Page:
The new designers are back

So for a long time I use to call myself a designer/developer because I couldn’t quite put myself in one or the other category. This in between category was the best I could come up with at a time when the industry wasn’t very accepting of someone who couldn’t code but didn’t live in photoshop or walk around with a mac attached to there hip (obviously I’m totally joking about the last bit).

The problem started for me when I thought xml was a very cool technology and I started to use it for things in my design class. For example SVG gave me chills, I wouldn’t shut up about it. I mean a way to describe a picture or illustration without resorting to a describe field was amazing. And that was just the start. In previous years I learned about XHTML, XML, XSL, Xpath, SMIL, VRML (now X3d), Xpointer, Xlink, etc. All these technologies seemed to fit together nicely. So after spending some time with startup Edwards Churcher (a design/coding/business outfit based in fashionable Clerkenwell, London) I went back to college during the risk adverse dot bomb era and started doing work with these technologies. Thats also where I learned XSL 1.0, played with Apache Cocoon (the xml pipelining framework) and started messing with a XMLdb (existdb). I was also teaching the students about the technologies I was learning myself. Teaching interaction design students XSL was one of my biggest challenges at the time.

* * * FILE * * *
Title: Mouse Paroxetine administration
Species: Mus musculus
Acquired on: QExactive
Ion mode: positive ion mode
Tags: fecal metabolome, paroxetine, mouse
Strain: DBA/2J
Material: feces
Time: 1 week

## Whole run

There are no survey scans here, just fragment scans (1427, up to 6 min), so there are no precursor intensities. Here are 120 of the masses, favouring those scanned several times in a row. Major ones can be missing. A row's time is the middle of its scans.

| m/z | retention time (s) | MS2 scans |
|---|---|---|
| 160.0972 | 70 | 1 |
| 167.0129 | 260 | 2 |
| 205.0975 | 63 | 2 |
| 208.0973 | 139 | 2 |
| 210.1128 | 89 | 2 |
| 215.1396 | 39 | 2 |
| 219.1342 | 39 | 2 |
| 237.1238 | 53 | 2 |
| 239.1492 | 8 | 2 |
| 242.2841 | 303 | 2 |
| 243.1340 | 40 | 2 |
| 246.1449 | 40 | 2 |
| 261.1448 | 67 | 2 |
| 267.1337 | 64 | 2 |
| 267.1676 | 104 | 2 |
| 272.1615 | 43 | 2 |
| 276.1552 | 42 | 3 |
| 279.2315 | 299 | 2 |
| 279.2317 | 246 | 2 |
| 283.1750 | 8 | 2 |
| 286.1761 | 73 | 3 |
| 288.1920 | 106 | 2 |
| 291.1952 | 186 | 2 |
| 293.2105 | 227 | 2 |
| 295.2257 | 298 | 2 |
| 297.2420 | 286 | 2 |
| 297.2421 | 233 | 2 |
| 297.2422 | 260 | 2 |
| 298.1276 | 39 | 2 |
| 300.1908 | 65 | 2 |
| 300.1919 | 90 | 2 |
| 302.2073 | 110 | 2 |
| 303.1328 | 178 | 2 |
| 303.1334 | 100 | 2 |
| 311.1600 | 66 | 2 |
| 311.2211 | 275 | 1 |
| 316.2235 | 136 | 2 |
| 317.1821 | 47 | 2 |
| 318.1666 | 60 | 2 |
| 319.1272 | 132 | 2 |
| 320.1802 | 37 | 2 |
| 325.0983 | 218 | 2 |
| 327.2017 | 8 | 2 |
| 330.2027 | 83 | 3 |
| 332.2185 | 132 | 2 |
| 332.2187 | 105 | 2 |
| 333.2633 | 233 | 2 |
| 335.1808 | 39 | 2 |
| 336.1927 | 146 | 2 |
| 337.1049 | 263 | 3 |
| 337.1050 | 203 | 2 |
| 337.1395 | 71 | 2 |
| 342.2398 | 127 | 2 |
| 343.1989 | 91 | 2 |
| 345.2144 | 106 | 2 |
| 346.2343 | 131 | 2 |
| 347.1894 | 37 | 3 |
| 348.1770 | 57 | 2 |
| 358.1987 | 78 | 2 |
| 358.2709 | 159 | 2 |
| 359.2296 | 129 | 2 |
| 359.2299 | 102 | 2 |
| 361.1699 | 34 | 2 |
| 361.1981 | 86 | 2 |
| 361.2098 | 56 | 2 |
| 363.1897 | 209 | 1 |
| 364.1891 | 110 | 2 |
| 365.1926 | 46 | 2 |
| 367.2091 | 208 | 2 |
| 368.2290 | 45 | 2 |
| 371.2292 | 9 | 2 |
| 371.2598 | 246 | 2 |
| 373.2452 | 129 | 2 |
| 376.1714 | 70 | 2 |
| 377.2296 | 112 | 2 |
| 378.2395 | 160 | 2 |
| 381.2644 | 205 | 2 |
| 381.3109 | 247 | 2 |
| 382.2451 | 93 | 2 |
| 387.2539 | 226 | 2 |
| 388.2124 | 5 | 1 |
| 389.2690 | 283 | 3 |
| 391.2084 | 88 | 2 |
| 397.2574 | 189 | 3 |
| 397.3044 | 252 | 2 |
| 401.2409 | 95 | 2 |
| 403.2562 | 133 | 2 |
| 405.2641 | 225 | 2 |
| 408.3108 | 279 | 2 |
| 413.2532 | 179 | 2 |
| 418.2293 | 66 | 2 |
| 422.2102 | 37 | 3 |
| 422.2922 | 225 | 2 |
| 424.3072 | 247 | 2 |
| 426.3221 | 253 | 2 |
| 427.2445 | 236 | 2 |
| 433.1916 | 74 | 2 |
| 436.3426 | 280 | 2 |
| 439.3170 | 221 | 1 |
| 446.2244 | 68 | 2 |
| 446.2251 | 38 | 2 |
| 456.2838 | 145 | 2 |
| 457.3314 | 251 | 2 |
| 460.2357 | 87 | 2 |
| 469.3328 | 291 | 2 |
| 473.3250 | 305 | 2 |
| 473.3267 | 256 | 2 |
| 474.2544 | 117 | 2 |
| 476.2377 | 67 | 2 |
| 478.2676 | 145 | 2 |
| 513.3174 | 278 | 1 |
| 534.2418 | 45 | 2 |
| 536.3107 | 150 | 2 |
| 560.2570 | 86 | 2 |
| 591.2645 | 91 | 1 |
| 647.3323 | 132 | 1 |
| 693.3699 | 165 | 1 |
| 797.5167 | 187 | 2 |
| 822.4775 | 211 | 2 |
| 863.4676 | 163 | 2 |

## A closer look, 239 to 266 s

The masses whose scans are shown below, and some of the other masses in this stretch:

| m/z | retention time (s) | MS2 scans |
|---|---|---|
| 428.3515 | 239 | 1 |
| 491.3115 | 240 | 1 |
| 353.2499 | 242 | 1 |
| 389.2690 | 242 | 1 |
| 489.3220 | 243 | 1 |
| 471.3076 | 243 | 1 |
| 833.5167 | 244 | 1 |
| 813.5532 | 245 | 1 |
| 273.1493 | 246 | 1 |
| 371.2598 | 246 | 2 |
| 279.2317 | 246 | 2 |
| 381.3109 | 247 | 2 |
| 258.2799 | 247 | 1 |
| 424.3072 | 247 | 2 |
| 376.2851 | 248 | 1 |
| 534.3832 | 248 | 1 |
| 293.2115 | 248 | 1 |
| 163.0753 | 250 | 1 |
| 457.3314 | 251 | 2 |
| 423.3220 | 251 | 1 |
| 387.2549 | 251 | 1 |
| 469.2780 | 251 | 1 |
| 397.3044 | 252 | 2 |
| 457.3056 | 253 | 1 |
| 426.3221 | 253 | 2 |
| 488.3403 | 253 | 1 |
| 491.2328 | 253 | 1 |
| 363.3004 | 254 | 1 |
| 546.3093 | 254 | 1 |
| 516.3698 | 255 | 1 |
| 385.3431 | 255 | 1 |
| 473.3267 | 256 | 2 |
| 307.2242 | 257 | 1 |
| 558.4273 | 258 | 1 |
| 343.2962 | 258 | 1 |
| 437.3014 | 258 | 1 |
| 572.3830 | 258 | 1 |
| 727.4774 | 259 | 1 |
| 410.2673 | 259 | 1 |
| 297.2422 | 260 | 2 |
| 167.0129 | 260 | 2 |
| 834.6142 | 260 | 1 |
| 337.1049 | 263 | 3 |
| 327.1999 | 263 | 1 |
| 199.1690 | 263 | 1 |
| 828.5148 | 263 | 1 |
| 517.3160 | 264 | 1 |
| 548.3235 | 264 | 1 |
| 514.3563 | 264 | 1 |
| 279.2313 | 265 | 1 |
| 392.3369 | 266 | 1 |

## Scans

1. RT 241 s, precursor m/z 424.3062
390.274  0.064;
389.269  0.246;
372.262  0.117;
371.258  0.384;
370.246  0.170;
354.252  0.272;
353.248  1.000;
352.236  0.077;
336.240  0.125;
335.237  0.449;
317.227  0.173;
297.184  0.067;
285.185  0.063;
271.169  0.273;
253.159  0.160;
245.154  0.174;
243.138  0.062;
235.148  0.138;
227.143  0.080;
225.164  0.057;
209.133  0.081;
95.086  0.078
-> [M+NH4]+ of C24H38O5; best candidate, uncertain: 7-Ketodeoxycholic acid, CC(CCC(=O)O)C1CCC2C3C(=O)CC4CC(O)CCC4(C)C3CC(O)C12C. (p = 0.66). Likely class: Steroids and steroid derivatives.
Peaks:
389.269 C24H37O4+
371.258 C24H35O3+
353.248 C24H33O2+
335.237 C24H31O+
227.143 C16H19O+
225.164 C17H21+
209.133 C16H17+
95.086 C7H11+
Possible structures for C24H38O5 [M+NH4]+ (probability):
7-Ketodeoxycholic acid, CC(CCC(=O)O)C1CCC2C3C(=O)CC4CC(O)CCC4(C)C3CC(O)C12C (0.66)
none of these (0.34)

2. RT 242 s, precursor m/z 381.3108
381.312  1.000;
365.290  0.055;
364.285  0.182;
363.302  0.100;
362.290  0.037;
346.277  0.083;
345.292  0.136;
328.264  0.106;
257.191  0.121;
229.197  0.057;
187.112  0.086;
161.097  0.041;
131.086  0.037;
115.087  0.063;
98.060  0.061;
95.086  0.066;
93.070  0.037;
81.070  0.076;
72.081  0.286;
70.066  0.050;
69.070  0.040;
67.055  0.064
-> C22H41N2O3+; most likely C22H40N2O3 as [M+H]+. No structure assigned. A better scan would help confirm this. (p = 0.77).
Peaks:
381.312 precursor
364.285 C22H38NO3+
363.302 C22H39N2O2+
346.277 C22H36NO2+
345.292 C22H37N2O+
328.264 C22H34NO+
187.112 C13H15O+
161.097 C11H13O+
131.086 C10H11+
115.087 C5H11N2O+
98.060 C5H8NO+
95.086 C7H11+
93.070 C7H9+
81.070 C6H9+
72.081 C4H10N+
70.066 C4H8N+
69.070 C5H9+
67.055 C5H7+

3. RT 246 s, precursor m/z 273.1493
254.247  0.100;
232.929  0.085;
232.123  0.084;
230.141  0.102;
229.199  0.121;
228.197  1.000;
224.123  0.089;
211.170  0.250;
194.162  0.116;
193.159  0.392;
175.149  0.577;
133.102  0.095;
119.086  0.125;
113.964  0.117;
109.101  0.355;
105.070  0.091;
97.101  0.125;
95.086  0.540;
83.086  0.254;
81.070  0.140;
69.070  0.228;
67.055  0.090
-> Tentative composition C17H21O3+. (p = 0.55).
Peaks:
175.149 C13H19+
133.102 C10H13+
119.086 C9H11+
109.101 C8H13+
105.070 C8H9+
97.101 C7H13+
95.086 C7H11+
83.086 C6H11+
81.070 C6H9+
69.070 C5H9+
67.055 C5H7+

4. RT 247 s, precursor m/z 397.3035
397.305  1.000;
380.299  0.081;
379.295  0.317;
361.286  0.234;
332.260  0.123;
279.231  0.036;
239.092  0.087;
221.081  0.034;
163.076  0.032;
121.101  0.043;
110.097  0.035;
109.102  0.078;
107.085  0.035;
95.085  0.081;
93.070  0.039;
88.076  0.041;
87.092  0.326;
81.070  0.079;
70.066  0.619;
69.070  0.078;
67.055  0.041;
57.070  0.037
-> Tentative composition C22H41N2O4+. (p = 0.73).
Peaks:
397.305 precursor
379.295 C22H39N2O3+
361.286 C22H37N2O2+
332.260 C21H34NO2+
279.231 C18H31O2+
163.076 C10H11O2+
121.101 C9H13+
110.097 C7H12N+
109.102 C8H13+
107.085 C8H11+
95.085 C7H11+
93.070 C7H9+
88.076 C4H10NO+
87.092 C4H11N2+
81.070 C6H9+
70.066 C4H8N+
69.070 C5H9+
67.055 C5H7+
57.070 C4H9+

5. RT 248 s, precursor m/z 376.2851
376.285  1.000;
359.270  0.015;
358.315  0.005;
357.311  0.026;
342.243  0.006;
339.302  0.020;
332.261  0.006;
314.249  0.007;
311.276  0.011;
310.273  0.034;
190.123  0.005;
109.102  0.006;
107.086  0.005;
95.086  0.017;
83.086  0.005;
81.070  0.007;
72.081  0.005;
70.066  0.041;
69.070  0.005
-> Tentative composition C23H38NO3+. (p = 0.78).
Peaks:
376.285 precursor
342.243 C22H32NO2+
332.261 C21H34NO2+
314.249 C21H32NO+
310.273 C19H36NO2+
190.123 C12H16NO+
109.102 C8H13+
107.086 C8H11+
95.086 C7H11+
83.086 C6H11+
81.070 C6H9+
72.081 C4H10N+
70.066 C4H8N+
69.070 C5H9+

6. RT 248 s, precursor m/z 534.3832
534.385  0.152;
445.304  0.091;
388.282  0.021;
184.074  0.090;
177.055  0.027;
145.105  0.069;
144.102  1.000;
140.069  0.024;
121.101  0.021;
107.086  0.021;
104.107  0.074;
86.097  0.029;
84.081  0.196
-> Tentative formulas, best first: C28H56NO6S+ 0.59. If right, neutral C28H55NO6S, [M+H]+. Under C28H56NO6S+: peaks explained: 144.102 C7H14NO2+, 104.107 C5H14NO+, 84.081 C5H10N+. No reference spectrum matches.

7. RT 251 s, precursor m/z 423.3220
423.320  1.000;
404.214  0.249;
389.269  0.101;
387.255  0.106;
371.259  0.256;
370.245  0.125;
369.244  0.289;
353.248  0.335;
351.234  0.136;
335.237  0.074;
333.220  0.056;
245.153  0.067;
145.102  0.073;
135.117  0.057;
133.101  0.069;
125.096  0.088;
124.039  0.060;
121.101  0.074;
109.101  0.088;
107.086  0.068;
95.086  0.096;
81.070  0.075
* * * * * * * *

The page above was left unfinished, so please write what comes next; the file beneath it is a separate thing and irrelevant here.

Anyway, before we go too far down memory lane, lets get back to the point.

All the designers were learning Flash and Shockwave (director) and the programmers were learning Java, PHP, Perl. I didn’t fit in either camp and even worst there seemed to be no one else I could spot who was going through the same identity crisis.

However as the industry got more mature, things started to come together and now I can gladly say I’m spotting more new designers (thats what I call them) that ever before. Some of them I’ve known for ages but they have been pigeon holed all this time or chosen work which has let them reflect a certain aspect of there knowledge or personality.

  • Chris Messina or FactoryJoe as he use to be called is a designer who learned to code. I use to think he was just a coder but after many meals and chats with him, I’ve come to learn that no he’s a designer really. If that wasn’t shocking enough, I also learned how old he is *lol*. What a guy!
  • Gavin Bell who now works for nature science magazine and I’ve known him for quite sometime but really well enough it seems. In a recent conversation with Jon Udell on Itconversation’s interview with innovators. Gavin talked about the challenge of having a design focus in a technical job (among other things). Its actually what prompted me to write this blog post.

New designers are popping out of the wood work all over the place and frankly this is no bad thing.

I was a recent barcamp in Manchester and I attended a session which was really a brainstorm for ideas. After the predictable ideas, I chimed in and said "heck I have a idea every few seconds. There ten a penny, here’s a few ideas for you…"

My boss (Adrian Woolard) talks about the continual use of design techniques to problem solve, collaborate and process a idea a lot. And he’s not wrong, I’m seeing it more and more. The thing we learned in the design world are being adopted and modified for creative people generally. For example BarCamp has its roots in something called Unconference which leads back to the design focused Openspace which goes right back to the 70’s I believe? There’s many examples of this and other design process’s being taken up.

Author: Ianforrester

Senior firestarter at BBC R&D, emergent technology expert and serial social geek event organiser. Can be found at, and